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Journal of Aging Research
Volume 2016 (2016), Article ID 5185104, 9 pages
Research Article

Optimism and Mortality in Older Men and Women: The Rancho Bernardo Study

1Department of Family Medicine and Public Health, University of California San Diego, La Jolla, CA 92093-0628, USA
2Graduate School of Public Health, San Diego State University, San Diego, CA 92182, USA

Received 20 August 2015; Revised 13 January 2016; Accepted 26 January 2016

Academic Editor: Barbara Shukitt-Hale

Copyright © 2016 Ericha G. Anthony et al. This is an open access article distributed under the Creative Commons Attribution License, which permits unrestricted use, distribution, and reproduction in any medium, provided the original work is properly cited.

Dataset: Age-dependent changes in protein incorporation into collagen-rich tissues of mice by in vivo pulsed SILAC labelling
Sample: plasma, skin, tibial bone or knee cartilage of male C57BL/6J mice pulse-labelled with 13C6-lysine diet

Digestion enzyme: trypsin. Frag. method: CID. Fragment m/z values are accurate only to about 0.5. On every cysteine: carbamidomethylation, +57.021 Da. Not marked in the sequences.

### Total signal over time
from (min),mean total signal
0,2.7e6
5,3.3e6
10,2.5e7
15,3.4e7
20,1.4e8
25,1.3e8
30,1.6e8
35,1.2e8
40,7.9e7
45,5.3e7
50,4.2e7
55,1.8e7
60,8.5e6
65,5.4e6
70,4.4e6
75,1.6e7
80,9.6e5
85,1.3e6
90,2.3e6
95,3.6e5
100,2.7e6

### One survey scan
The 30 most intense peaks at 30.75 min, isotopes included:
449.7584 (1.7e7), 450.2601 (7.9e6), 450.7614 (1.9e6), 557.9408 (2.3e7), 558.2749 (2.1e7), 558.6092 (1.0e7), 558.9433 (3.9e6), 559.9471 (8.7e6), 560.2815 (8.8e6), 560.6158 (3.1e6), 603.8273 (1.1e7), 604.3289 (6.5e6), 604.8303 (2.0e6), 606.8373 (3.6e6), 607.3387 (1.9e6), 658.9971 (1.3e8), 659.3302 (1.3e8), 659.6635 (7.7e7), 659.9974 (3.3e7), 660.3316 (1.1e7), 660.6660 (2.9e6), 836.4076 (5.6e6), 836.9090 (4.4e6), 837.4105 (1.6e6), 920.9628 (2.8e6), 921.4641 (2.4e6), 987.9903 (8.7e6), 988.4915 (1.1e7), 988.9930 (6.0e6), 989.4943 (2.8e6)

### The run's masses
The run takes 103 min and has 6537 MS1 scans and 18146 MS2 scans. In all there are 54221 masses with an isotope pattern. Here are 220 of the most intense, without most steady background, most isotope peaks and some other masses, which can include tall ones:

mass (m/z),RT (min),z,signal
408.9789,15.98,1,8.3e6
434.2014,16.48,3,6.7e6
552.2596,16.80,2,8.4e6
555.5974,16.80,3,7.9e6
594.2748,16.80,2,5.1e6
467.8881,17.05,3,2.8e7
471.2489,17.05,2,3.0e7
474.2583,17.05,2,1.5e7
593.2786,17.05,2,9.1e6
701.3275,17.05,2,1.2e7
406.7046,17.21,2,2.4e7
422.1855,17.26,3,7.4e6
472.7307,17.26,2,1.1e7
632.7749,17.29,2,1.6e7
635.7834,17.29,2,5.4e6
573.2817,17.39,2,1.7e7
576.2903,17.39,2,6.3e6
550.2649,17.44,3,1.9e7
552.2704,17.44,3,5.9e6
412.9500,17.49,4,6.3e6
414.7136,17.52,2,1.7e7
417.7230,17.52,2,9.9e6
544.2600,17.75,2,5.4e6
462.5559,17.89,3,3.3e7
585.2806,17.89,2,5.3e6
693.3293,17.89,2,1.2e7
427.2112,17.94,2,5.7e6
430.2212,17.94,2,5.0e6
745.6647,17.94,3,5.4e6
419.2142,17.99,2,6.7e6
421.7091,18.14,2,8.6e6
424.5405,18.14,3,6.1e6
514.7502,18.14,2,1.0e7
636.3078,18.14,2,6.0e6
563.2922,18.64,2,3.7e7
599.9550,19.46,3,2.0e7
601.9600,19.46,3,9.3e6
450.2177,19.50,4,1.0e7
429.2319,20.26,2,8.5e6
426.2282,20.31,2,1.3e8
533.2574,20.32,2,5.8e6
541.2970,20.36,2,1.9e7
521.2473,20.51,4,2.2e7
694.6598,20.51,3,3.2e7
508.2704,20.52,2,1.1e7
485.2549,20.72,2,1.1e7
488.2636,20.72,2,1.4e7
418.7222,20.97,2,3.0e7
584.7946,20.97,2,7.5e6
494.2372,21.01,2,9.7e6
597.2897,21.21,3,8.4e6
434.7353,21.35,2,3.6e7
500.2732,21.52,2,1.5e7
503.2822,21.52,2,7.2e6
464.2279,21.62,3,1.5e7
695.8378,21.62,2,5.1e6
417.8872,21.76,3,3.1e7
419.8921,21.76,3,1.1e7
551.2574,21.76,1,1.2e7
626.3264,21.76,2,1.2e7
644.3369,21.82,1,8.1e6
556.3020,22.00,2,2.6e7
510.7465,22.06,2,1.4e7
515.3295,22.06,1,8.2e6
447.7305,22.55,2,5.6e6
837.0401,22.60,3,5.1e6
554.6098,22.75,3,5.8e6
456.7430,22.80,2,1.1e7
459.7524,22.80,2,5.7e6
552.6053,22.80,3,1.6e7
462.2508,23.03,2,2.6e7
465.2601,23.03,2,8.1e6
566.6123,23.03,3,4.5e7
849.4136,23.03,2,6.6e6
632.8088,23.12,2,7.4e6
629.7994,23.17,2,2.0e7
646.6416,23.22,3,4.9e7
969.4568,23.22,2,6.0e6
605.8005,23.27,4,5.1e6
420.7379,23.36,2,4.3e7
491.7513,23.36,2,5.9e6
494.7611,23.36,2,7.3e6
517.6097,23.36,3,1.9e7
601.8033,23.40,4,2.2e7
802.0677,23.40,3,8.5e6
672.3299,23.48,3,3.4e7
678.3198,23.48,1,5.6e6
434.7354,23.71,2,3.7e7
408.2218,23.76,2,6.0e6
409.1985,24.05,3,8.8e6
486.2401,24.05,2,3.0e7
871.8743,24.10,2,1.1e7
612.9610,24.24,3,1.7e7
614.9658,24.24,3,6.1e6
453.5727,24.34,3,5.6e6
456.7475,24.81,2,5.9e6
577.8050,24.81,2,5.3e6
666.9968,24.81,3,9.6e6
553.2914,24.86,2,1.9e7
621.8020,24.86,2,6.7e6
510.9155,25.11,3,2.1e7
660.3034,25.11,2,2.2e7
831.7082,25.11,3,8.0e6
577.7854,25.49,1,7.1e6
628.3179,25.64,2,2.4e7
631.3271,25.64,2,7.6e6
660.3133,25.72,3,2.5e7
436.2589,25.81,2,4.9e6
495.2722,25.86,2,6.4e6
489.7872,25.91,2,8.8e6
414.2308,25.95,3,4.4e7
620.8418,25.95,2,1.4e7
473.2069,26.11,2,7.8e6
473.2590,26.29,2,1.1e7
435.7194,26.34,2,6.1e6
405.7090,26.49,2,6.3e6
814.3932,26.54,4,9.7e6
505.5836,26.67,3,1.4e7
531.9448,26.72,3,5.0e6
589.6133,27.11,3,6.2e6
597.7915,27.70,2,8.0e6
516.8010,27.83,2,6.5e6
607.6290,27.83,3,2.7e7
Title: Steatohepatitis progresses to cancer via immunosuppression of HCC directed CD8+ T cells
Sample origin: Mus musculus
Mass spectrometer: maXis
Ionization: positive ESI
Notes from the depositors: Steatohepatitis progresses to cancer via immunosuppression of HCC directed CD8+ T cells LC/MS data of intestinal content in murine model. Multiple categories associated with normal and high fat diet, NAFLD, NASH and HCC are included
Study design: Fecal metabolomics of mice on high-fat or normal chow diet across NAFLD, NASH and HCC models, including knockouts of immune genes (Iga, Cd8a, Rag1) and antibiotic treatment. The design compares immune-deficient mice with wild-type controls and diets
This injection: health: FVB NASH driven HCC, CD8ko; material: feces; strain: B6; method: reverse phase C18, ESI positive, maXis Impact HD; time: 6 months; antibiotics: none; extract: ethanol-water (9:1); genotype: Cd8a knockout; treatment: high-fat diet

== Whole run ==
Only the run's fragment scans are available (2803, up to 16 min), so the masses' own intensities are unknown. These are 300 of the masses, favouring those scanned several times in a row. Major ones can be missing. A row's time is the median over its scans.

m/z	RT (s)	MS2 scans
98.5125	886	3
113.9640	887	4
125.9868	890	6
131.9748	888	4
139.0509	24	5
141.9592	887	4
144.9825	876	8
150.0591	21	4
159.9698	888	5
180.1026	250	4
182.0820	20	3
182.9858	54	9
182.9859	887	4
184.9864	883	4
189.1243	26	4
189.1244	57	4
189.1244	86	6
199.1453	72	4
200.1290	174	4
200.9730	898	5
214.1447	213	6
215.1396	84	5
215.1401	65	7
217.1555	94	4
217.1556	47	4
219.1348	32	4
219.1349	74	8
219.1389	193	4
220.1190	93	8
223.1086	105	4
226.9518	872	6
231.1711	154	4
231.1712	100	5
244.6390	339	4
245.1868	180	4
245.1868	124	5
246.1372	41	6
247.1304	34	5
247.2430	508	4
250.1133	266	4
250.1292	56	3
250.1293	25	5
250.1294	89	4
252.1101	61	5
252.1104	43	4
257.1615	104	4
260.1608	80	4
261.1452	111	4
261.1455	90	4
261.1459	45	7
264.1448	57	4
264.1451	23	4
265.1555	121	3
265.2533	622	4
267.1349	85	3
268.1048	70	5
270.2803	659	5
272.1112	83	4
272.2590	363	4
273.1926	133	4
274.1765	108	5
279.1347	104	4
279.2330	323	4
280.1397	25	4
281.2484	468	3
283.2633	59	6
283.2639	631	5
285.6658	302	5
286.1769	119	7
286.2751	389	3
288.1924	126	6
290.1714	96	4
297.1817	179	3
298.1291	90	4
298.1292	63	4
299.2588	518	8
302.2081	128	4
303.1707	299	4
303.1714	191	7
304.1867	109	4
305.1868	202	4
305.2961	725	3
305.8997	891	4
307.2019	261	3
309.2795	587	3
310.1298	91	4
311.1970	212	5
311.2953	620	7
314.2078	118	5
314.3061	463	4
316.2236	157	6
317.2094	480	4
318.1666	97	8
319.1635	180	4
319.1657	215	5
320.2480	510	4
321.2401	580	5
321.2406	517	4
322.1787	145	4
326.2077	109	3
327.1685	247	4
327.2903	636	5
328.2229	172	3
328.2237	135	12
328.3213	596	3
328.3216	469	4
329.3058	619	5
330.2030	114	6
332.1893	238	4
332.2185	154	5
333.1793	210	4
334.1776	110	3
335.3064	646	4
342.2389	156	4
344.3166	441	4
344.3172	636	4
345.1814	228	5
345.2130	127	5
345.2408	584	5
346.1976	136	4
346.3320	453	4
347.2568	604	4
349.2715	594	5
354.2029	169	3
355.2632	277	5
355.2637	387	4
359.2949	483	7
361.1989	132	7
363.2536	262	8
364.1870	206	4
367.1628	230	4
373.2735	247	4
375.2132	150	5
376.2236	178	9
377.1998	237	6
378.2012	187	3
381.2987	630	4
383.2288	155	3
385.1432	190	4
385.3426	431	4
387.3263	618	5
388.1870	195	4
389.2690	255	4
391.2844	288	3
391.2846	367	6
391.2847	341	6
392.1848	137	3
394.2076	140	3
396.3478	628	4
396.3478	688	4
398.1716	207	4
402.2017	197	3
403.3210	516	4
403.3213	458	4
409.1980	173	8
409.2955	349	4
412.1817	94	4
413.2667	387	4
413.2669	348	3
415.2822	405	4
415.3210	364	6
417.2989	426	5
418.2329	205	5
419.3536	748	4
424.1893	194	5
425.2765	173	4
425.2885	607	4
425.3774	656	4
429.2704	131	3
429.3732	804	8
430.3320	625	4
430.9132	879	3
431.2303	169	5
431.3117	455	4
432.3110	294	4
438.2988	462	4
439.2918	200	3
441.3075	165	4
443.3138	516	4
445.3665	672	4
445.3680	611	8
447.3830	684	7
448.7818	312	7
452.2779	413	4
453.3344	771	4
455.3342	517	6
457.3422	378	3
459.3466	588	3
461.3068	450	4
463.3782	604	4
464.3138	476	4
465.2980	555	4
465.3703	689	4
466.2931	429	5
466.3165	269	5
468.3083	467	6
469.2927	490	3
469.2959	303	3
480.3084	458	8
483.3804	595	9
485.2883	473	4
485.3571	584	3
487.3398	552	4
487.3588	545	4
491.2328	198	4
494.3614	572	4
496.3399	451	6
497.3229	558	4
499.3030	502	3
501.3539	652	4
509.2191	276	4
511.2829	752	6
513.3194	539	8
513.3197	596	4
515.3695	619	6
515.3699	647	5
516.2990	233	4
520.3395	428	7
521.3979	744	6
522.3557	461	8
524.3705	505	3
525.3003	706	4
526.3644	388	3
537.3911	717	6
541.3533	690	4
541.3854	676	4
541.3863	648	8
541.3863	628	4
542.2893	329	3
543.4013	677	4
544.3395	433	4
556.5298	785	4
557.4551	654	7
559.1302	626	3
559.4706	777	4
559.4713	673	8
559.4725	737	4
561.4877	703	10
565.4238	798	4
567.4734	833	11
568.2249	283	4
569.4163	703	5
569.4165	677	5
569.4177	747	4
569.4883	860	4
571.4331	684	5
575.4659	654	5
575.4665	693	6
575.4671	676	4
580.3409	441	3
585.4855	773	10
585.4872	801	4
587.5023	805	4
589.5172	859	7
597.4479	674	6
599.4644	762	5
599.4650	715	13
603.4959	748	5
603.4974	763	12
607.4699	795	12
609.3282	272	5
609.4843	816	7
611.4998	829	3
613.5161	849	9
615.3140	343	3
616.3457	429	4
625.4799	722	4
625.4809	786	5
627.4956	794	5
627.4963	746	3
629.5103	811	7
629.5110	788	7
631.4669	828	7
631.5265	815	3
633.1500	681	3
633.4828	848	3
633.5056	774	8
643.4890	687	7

Purpose. To examine the associations of optimism and pessimism with all-cause, cardiovascular disease (CVD), coronary heart disease (CHD), and cancer mortality in a population-based sample of older men and women followed ≤12 years. Methods. 367 men and 509 women aged ≥50 from the Rancho Bernardo Study attended a 1999–2002 research clinic visit when demographic, behavioral, and medical history were obtained and completed a 1999 mailed survey including the Life Orientation Test-Revised (LOT-R). Mortality outcomes were followed through 2012. Results. Average age at baseline was 74.1 years; during follow-up (mean = 8.1 years), 198 participants died, 62 from CVD, 22 from CHD, and 49 from cancer. Total LOT-R, optimism and pessimism scores were calculated. Participants with the highest optimism were younger and reported less alcohol use and smoking and more exercise. Cox proportional hazard models showed that higher total LOT-R and optimism, but not pessimism scores, were associated with reduced odds of CHD mortality after adjusting for age, sex, alcohol, smoking, obesity, physical exercise, and medication (HR = 0.86, 95% CI = 0.75, 0.99; HR = 0.77, 95% CI = 0.61, 0.99, resp.). No associations were found for all-cause, CVD, or cancer mortality. Conclusions. Optimism was associated with reduced CHD mortality in older men and women. The association of positive attitudes with mortality merits further study.